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Distress Investing: Principles and Technique


Praise for Distress Investing

"Marty Whitman has distilled decades of distressed investing experience into a text that is a must-read for everyone interested in the field, whether a student or a professional investor."
Wilbur L. Ross, Chairman and CEO, WL Ross & Co. LLC

"Distress Investing: Principles and Technique represents a detailed and unique perspective on an arcane arena of investment that is going to get a lot more attention. Marty Whitman is the master, and has set the standard for many years."
Sam Zell, Chairman, Equity Group Investments, LLC

"Martin Whitman and Professor Diz have produced a seminal work on the ins and outs of distressed investing for all distressed debt investors. It is jam-packed with information and guidance for the novice and the experienced. A must-read for anyone interested in distressed investing."
Lewis Kruger, Stroock & Stroock & Lavan LLP

"Marty Whitman, a legend in distress investing, packs decades of experience into these pages. The restructuring of the capital markets currently under way is sure to provide great distress investment opportunities, which this guide book can make count for you."
Bruce Flatt, Brookfield Asset Management Inc.

"The principles found in this book are those I used in the reorganization of my business from bankruptcy to an S&P 500 company with an investment grade rating and a multibillion-dollar market capitalization. An excellent premier by Marty Whitman and Professor Diz, integrating economic theory with real-world investment to help investors of all shapes and sizes understand and invest in distressed securities."
Gene Isenberg, Chairman and CEO, Nabors Industries, Inc.

"Marty Whitman, the unquestioned 'Dean' of active distressed investors, and Fernando Diz, one of the few academics specializing in distressed investing, have teamed up to provide perhaps the best and most comprehensive primer on distressed securities and markets. I learned so much from this remarkable volume."
Edward I. Altman, Max L. Heine Professor of Finance, NYU Stern School of Business, Director of credit and debt markets research at the NYU Salomon Center and adviser to several financial institutions including, Paulson & Co. and Concordia Advisers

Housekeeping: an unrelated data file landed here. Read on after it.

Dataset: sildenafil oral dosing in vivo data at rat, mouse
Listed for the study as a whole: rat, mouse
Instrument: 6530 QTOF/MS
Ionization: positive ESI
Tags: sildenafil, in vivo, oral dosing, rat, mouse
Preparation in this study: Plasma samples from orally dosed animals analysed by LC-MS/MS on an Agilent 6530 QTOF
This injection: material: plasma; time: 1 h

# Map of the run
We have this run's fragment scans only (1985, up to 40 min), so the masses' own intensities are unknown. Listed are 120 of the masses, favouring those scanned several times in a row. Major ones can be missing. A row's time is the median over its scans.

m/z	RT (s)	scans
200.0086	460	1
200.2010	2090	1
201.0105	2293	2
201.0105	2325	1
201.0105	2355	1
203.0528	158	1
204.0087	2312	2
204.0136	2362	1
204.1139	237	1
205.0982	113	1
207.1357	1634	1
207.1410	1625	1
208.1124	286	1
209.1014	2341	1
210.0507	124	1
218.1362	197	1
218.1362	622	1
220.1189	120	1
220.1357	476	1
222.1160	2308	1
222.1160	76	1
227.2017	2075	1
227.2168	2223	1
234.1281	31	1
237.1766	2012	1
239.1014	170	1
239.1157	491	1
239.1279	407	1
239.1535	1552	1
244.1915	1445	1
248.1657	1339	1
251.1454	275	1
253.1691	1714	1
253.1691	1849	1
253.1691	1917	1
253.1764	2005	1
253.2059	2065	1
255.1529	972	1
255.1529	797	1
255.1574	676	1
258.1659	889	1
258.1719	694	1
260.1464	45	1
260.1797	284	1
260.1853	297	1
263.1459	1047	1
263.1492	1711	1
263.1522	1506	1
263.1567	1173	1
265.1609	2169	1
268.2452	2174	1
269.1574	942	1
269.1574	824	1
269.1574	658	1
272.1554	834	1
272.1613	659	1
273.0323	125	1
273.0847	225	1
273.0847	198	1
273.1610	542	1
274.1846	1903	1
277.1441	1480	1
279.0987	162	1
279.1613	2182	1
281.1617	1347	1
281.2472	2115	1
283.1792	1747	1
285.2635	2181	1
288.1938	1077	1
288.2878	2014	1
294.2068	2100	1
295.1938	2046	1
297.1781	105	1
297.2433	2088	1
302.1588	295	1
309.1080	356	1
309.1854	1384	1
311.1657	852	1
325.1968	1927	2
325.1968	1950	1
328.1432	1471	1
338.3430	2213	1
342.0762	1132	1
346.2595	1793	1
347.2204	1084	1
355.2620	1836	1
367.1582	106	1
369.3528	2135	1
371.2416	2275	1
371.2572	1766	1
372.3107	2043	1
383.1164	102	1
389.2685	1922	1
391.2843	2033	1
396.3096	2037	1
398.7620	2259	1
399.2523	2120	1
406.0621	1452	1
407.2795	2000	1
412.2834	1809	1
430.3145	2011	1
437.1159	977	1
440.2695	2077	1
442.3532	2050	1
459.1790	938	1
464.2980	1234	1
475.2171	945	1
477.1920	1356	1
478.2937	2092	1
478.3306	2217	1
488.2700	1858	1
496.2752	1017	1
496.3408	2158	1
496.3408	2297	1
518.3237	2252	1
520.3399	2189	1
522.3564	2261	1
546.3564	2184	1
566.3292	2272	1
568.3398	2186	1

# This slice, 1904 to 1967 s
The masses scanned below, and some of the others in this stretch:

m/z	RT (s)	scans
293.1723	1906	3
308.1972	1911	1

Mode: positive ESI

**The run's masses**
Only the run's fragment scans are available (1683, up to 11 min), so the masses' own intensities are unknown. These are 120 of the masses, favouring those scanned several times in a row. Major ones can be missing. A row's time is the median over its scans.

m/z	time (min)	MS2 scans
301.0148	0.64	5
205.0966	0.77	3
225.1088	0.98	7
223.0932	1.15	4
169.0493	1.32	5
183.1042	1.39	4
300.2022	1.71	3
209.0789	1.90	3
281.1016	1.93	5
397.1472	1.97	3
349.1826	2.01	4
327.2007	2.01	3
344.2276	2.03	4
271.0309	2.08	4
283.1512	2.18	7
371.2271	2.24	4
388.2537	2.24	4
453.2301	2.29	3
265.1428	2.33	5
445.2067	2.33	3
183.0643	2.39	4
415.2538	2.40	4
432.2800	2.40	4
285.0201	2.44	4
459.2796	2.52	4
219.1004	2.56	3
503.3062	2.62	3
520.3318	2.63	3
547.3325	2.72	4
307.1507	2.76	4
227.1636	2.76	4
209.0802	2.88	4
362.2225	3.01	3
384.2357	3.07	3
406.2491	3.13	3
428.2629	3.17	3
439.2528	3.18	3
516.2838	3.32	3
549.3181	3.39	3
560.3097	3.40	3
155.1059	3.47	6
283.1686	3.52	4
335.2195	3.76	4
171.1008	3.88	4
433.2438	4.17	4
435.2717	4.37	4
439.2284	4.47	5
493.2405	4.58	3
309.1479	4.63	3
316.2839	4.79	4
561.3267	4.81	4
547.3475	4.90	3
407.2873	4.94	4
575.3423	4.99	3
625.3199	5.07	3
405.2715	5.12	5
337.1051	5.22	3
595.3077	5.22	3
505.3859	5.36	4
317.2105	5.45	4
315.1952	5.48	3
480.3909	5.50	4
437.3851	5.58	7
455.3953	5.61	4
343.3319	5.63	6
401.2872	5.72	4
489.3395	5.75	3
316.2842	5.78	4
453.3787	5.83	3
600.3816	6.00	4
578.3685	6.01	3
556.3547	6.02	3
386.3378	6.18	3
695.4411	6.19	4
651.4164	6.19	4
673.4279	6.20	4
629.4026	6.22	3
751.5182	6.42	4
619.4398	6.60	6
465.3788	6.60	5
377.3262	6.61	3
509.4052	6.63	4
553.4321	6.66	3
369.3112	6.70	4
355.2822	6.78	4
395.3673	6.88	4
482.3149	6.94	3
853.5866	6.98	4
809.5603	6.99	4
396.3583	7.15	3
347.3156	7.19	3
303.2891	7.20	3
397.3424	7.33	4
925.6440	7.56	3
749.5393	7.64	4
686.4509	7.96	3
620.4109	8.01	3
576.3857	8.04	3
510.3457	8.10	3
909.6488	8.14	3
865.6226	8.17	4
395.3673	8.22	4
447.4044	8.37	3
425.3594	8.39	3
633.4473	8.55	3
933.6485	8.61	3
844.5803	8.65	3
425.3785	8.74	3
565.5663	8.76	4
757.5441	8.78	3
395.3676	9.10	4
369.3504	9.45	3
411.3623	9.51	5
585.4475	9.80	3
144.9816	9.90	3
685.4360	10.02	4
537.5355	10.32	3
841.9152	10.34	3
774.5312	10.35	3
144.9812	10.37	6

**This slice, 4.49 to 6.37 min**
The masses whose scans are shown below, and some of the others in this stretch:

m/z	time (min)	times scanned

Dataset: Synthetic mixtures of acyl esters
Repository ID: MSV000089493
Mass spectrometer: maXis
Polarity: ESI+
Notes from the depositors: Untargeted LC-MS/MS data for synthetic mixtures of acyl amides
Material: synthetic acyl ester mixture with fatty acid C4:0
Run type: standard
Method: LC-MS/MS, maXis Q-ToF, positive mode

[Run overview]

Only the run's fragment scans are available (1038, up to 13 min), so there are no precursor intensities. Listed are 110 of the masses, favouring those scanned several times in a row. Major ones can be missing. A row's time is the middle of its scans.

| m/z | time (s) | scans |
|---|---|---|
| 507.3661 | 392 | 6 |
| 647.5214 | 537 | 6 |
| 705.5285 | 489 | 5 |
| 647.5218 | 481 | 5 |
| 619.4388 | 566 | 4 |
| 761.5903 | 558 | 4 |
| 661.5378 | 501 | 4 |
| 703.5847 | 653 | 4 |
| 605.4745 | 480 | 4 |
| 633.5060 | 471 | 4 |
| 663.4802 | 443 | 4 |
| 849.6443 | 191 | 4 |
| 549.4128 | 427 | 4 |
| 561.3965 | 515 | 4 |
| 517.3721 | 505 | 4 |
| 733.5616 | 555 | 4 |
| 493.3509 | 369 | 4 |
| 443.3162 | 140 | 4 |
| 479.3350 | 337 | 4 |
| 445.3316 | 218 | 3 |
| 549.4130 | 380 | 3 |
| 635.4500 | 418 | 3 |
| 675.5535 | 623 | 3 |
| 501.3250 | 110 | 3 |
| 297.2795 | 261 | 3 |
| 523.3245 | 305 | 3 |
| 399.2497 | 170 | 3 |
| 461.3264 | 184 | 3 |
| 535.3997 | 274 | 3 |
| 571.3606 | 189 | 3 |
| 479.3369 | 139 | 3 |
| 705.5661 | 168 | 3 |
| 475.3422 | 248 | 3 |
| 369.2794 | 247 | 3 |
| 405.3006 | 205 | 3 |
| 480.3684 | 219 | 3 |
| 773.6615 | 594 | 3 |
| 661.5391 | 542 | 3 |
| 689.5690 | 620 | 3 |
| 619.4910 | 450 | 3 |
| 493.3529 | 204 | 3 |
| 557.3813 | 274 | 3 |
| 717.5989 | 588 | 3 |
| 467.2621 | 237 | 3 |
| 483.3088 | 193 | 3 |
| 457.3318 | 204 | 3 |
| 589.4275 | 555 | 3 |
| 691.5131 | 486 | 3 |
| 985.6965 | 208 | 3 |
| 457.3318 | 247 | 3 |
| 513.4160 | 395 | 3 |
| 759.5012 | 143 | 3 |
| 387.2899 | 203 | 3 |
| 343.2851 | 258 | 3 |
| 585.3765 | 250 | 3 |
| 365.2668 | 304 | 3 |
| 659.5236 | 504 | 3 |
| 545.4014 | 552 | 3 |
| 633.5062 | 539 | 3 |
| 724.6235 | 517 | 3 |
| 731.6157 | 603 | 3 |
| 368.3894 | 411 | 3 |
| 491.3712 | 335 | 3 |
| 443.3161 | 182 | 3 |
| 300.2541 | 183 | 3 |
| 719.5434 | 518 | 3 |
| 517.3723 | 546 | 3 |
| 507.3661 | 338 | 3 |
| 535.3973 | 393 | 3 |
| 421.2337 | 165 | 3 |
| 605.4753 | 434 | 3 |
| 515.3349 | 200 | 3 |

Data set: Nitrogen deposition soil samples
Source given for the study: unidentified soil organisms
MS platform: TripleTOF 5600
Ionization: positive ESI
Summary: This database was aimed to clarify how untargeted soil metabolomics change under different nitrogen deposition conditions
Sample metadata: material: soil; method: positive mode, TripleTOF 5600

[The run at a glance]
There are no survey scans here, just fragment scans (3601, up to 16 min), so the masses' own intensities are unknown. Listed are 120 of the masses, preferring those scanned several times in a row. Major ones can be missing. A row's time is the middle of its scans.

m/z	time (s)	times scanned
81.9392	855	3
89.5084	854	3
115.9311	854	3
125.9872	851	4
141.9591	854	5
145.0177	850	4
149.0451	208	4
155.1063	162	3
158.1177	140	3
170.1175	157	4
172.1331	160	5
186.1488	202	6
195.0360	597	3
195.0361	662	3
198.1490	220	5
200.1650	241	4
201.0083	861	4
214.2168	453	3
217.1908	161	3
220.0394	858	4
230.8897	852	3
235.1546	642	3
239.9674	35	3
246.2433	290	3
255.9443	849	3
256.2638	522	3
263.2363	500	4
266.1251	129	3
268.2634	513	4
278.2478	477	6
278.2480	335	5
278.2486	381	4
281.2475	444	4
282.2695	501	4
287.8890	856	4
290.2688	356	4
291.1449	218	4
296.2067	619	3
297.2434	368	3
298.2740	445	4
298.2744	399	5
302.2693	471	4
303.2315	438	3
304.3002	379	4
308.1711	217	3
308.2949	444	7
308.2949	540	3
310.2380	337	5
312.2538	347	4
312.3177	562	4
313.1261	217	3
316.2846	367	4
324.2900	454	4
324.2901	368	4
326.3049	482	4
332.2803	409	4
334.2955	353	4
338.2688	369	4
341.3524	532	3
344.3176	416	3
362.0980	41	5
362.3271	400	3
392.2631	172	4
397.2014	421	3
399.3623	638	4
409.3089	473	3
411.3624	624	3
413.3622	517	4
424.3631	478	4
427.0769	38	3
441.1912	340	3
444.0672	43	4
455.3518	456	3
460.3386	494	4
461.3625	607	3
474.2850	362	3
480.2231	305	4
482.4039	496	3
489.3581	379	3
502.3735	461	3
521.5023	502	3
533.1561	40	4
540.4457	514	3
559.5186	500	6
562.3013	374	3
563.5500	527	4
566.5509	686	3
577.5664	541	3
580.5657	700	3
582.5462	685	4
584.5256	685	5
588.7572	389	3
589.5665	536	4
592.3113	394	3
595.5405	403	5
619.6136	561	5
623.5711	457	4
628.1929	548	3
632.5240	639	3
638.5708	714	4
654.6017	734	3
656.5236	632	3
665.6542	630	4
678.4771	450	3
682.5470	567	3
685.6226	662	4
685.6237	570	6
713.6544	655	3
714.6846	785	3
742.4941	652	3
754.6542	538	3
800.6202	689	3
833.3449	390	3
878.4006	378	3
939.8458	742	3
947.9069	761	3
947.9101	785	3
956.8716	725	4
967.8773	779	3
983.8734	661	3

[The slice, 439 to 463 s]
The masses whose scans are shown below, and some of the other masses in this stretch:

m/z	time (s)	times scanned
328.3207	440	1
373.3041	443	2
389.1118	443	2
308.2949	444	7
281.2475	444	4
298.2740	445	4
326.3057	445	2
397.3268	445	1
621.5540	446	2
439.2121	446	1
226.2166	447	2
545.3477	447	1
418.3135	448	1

Martin J. Whitman is Chairman and co-CIO of Third Avenue Management LLC. He has taught courses in value investing and distressed investing for the past thirty years at the Schools of Management at both Syracuse University and Yale University. Whitman is also the author of the Wiley titles Value Investing and The Aggressive Conservative Investor.

Fernando Diz is the Martin J. Whitman Associate Professor of Finance and Director of the Ballentine Investment Institute at Syracuse University. His research specialties are in the areas of trading, derivative securities, and value and distress investing. Diz has written for the Journal of Futures Markets, the Review of Financial Studies, and the Journal of Alternative Investments.

Foreword xiii

Preface xv

Acknowledgments xxii

PART ONE The General Landscape of Distress Investing

CHAPTER 1 The Changed Environment 3

Trends in Corporate Debt Growth and Leverage before the Financial Meltdown of 2007–2008 4

Junk Bonds and the Levering-Up Period 6

The Syndicated Loan Market and Leveraged Loans 12

Financial Meltdown of 2007–2008 16

Principal Provisions of the 2005 Bankruptcy Act as They Affect Chapter 11 Reorganizations of Businesses 22

CHAPTER 2 The Theoretical Underpinning 27

What Market? 27

Toward a General Theory of Market Efficiency 29

External Forces Influencing Markets Explained 32

What Risk? 34

Capital Structure and Credit Risk 38

Valuation 39

The Company as a Stand-Alone Entity 41